- Relate performance characteristics to observed cockpit indications, including the detection of parameters outside of normal expected performance.
- Compare and contrast terrestrial radio navigation systems with satellite-based navigation systems.
- Calculate solutions to aircraft performance charts and dead-reckoning navigation problems using a manual flight computer.
- Students will be able to complete aircraft flight planning logs utilizing the various procedures and techniques for long range navigation.
- Students completing the course will be able to identify, utilize, and integrate advanced radio navigation systems into their local and cross country flight planning procedures.
- Define the terms and vocabulary associated with aeronautical charting, aerial navigation, and electronic navigation.
- Evaluate flight scenarios and select appropriate courses of action in relation to navigation systems and methods.
- Explain the principles of radio navigation.
|Primary Pilot Ground School
- Interpret radio navigation instruments and determine the aircraft line of position.
- Use and read six basic flight instruments.
- Analyze the fundamentals of airplane and helicopter aerodynamics and flight characteristics.
- Recognize symbols and decode data from aeronautical charts.
- Students will be able to compute safe limits of aircraft weight and balance on light aircraft.
- Students will demonstrate their understanding of the various procedures and techniques utilized in cross-country flight navigation
- All AERO 23 students will demonstrate college level math skills.
- Identify terms and vocabulary associated with piloting and air traffic control.
- Calculate and complete a flight planning log using aircraft performance data, aeronautical charts, navigation plotter, and manual flight computer.
|Terminal Air Traffic Control
- Students will compose microphone phraseology pertinent to radar and non-radar ATC instructions.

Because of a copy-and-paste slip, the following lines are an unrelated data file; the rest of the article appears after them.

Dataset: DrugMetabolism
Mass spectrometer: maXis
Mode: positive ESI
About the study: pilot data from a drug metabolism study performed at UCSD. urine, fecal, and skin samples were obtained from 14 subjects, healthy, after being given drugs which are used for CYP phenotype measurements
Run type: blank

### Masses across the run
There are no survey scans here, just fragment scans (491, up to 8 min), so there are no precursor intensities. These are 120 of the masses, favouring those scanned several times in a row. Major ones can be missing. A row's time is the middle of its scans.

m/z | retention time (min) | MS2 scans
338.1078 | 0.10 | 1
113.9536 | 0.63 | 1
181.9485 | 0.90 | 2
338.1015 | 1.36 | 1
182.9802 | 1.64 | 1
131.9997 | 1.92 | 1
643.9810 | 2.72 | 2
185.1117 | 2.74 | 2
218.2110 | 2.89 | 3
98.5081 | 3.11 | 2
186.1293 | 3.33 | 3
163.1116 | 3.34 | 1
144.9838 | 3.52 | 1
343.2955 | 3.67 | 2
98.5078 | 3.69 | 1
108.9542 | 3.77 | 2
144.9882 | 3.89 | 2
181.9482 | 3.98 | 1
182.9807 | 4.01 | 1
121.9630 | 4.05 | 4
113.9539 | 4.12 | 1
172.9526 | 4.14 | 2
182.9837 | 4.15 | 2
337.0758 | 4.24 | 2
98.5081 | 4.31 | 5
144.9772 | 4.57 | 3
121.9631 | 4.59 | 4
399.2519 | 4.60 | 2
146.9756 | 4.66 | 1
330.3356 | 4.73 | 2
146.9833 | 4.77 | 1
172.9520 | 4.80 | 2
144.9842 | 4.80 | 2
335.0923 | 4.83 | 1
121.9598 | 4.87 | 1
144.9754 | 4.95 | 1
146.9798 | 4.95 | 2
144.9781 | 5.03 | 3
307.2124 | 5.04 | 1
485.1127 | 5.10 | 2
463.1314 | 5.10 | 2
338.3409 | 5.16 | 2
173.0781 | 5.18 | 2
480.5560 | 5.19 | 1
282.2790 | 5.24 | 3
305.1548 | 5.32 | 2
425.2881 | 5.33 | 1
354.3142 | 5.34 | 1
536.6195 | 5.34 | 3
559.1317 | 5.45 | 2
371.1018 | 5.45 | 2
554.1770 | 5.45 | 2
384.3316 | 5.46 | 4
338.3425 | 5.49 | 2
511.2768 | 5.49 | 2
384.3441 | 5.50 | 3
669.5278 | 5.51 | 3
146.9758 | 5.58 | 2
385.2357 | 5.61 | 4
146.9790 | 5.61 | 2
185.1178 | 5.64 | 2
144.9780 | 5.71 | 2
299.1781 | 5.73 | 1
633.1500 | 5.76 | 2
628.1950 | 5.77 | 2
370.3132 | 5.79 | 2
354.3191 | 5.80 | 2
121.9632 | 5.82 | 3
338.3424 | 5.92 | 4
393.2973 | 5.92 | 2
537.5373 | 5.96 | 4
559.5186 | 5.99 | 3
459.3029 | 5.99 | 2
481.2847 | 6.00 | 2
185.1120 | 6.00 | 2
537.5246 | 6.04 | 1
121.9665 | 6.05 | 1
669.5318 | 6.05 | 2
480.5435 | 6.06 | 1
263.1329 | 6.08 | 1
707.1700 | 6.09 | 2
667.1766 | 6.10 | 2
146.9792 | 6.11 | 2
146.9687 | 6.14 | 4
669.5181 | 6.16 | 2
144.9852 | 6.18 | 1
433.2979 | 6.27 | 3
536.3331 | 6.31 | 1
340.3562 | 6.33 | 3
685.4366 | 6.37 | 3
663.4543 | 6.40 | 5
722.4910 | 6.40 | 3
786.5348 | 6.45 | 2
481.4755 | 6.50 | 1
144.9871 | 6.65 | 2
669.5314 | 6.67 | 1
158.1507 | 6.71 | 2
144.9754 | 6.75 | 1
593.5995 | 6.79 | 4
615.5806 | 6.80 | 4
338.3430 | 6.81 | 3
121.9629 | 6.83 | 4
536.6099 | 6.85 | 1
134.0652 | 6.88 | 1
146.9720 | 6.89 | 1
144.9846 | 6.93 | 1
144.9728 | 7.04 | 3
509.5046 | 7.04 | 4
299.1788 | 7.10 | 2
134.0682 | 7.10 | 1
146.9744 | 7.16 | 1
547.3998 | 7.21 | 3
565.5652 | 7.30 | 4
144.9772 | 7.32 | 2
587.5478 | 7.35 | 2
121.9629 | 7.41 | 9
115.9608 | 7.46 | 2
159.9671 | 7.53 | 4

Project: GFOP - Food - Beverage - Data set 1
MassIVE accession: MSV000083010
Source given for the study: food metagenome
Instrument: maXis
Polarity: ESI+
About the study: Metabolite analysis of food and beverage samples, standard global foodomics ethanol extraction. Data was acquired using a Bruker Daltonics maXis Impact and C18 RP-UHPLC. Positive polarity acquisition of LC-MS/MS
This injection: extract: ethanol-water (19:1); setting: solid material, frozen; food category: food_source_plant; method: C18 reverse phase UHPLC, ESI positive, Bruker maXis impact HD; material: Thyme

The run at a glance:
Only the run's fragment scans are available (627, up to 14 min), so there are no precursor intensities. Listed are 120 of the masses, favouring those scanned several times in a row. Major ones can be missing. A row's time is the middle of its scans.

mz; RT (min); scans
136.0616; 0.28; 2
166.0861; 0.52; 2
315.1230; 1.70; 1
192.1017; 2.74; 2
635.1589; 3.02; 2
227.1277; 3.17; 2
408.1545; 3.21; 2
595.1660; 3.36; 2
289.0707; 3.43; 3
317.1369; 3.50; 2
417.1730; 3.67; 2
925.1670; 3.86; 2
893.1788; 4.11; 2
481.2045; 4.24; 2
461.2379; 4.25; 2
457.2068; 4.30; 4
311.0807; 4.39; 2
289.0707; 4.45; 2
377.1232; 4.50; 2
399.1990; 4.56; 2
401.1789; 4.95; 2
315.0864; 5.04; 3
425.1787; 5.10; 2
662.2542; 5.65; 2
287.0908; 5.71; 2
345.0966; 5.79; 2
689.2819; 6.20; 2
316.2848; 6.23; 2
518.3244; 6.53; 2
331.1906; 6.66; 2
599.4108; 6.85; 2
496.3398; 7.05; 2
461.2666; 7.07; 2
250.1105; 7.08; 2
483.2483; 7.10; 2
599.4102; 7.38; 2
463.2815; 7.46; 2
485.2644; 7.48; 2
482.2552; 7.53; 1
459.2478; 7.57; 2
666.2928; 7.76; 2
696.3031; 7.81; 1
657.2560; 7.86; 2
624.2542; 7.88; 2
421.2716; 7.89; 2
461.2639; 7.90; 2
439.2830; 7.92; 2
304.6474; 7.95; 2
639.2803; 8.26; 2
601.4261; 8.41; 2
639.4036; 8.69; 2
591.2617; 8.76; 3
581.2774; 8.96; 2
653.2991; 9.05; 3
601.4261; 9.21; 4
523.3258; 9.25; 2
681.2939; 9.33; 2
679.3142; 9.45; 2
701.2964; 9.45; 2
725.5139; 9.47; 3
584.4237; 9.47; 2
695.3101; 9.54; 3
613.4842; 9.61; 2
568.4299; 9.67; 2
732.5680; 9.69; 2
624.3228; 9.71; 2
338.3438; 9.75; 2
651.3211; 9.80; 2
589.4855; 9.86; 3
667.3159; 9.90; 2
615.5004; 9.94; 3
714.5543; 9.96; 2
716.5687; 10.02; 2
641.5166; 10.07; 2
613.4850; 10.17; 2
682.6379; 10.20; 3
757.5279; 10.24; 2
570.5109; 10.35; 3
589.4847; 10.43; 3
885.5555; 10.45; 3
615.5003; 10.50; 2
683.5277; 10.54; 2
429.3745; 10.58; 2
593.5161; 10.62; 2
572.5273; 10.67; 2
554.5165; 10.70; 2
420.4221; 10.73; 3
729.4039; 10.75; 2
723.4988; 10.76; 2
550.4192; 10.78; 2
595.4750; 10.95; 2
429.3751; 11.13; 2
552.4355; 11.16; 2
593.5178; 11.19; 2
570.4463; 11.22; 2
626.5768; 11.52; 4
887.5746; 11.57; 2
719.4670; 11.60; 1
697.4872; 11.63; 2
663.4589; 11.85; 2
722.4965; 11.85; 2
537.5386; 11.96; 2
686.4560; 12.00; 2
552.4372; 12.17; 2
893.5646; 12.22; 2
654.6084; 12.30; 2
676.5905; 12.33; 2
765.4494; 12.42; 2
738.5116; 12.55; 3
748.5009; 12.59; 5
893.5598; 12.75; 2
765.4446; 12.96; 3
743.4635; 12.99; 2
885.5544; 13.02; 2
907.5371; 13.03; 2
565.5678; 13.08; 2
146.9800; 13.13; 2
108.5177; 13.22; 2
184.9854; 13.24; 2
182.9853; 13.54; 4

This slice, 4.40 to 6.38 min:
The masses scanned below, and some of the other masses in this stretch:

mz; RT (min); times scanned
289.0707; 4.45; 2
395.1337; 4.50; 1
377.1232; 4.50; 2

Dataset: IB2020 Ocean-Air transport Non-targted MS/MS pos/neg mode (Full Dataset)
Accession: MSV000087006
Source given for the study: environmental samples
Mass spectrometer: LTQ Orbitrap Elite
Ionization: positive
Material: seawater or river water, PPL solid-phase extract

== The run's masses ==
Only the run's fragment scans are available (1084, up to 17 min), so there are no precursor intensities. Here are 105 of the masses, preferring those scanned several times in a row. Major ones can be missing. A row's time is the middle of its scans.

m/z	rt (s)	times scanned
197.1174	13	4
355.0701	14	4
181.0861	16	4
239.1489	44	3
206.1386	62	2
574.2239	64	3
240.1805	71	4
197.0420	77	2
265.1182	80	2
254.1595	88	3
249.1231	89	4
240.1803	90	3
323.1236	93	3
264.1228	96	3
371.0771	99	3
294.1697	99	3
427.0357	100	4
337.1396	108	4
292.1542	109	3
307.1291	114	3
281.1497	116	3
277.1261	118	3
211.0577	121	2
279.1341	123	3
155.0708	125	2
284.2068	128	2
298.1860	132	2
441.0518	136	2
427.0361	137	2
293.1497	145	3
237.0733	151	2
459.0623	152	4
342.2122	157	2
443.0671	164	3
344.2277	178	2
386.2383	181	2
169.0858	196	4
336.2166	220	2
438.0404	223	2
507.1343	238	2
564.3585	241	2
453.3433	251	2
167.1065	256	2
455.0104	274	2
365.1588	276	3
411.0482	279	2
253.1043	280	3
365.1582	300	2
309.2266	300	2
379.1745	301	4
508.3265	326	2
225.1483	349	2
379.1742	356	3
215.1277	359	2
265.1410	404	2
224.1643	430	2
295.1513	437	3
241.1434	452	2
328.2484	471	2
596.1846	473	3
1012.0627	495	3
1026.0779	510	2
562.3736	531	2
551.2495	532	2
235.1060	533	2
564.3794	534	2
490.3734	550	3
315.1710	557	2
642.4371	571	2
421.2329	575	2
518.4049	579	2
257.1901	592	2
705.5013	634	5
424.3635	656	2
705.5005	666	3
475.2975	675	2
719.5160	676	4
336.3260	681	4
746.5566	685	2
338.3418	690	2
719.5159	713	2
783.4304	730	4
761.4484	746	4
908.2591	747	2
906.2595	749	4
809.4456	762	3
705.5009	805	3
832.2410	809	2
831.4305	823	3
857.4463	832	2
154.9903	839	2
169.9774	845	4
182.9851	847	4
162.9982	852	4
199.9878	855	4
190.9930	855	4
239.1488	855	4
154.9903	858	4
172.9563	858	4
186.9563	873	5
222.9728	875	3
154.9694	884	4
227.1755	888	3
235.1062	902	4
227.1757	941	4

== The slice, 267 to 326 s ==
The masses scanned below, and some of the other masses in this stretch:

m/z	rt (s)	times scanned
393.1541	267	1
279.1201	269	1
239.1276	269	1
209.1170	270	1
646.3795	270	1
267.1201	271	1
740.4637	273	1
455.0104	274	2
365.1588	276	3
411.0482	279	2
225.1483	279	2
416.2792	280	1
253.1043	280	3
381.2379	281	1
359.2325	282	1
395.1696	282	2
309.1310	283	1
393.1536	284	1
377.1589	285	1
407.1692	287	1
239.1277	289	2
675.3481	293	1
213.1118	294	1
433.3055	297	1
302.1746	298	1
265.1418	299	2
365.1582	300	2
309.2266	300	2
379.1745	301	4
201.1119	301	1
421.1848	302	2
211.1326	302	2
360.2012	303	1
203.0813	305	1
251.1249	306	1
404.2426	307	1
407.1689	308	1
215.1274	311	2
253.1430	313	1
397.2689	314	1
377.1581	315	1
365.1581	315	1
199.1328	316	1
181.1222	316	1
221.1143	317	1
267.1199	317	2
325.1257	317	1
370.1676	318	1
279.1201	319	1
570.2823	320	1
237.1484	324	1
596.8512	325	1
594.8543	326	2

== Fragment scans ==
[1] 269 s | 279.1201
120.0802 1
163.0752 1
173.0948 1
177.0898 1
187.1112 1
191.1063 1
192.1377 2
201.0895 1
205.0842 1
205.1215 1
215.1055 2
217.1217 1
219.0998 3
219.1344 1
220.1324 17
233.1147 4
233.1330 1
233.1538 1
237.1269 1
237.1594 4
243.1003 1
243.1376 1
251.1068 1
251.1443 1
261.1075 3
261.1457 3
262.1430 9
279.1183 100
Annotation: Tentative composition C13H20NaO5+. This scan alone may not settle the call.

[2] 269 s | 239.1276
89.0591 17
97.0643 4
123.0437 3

- Students will distinguish the differences and the relationship between radar positions within a TOWER and an TRACON, including radar handoff procedures.
|Terminal Radar Approach Control Laboratory
- Students will be able to interpret, manipulate, and update en route radar data blocks
- Students will be able to read and interpret flight progress strips and use the data to control and separate aircraft in accordance with FAA Order 7110.65 standards
|Unmanned Aircraft Systems Advanced
- Plan geospatial mapping mission using a fixed wing or multi-rotor unmanned aircraft and demonstrate the capture of data in simulated or actual conditions.
- Summarize the roles of the remote pilot in command versus other required crewmembers.
- Analyze a case study of operating within restricted airspace taking into account the regulations for procedures for city, county, state, or federal stakeholders or agencies.
- Plan an unmanned aircraft mission and demonstrate safe launch of an unmanned aircraft in simulated or actual conditions
- Analyze go versus no-go launch decision making scenarios using decision making factors such as weather, software and hardware status, global positioning system (GPS) status and reliability, radio frequency interference, and other sources of information that affect the ability to operate safely.
- Demonstrate dynamic re-planning of an unmanned aircraft flight in simulated or actual conditions.
- Evaluate and summarize a federal aviation administration or national transportation safety board unmanned aircraft accident report.
- Evaluate Federal Aviation Administration crew resource management techniques and aeronautical decision-making practices, and apply the safety principles to unmanned aircraft operations.
- Categorize capabilities and limitations of original manufacturer software for unmanned aircraft, and compare those capabilities and differences against after-market software for unmanned aircraft.
- Identify operational differences in fixed wing versus multi-rotor unmanned aircraft operations.
|Unmanned Aircraft Systems Basic
- Identify the aviation regulations and operating practices issued by the Federal Aviation Administration
concerning unmanned aircraft operations.
- Identify safe practices in unmanned aircraft battery maintenance and storage techniques.
- Analyze the legal aspects of an unmanned aircraft operation using local, state, and federal regulations
- Decode Federal Aviation Administration aviation weather forecasts and observations utilized in unmanned
- Demonstrate flight techniques for capture of data using a variety of sensor and payload types.
|Work Experience in Air Traffic Control
- Employers of Air Traffic Control Work Experience Students will rate the technical skills of their students as above average.
- Employers of Air Traffic Control Work Experience Students will rate the work habits of their students as above average.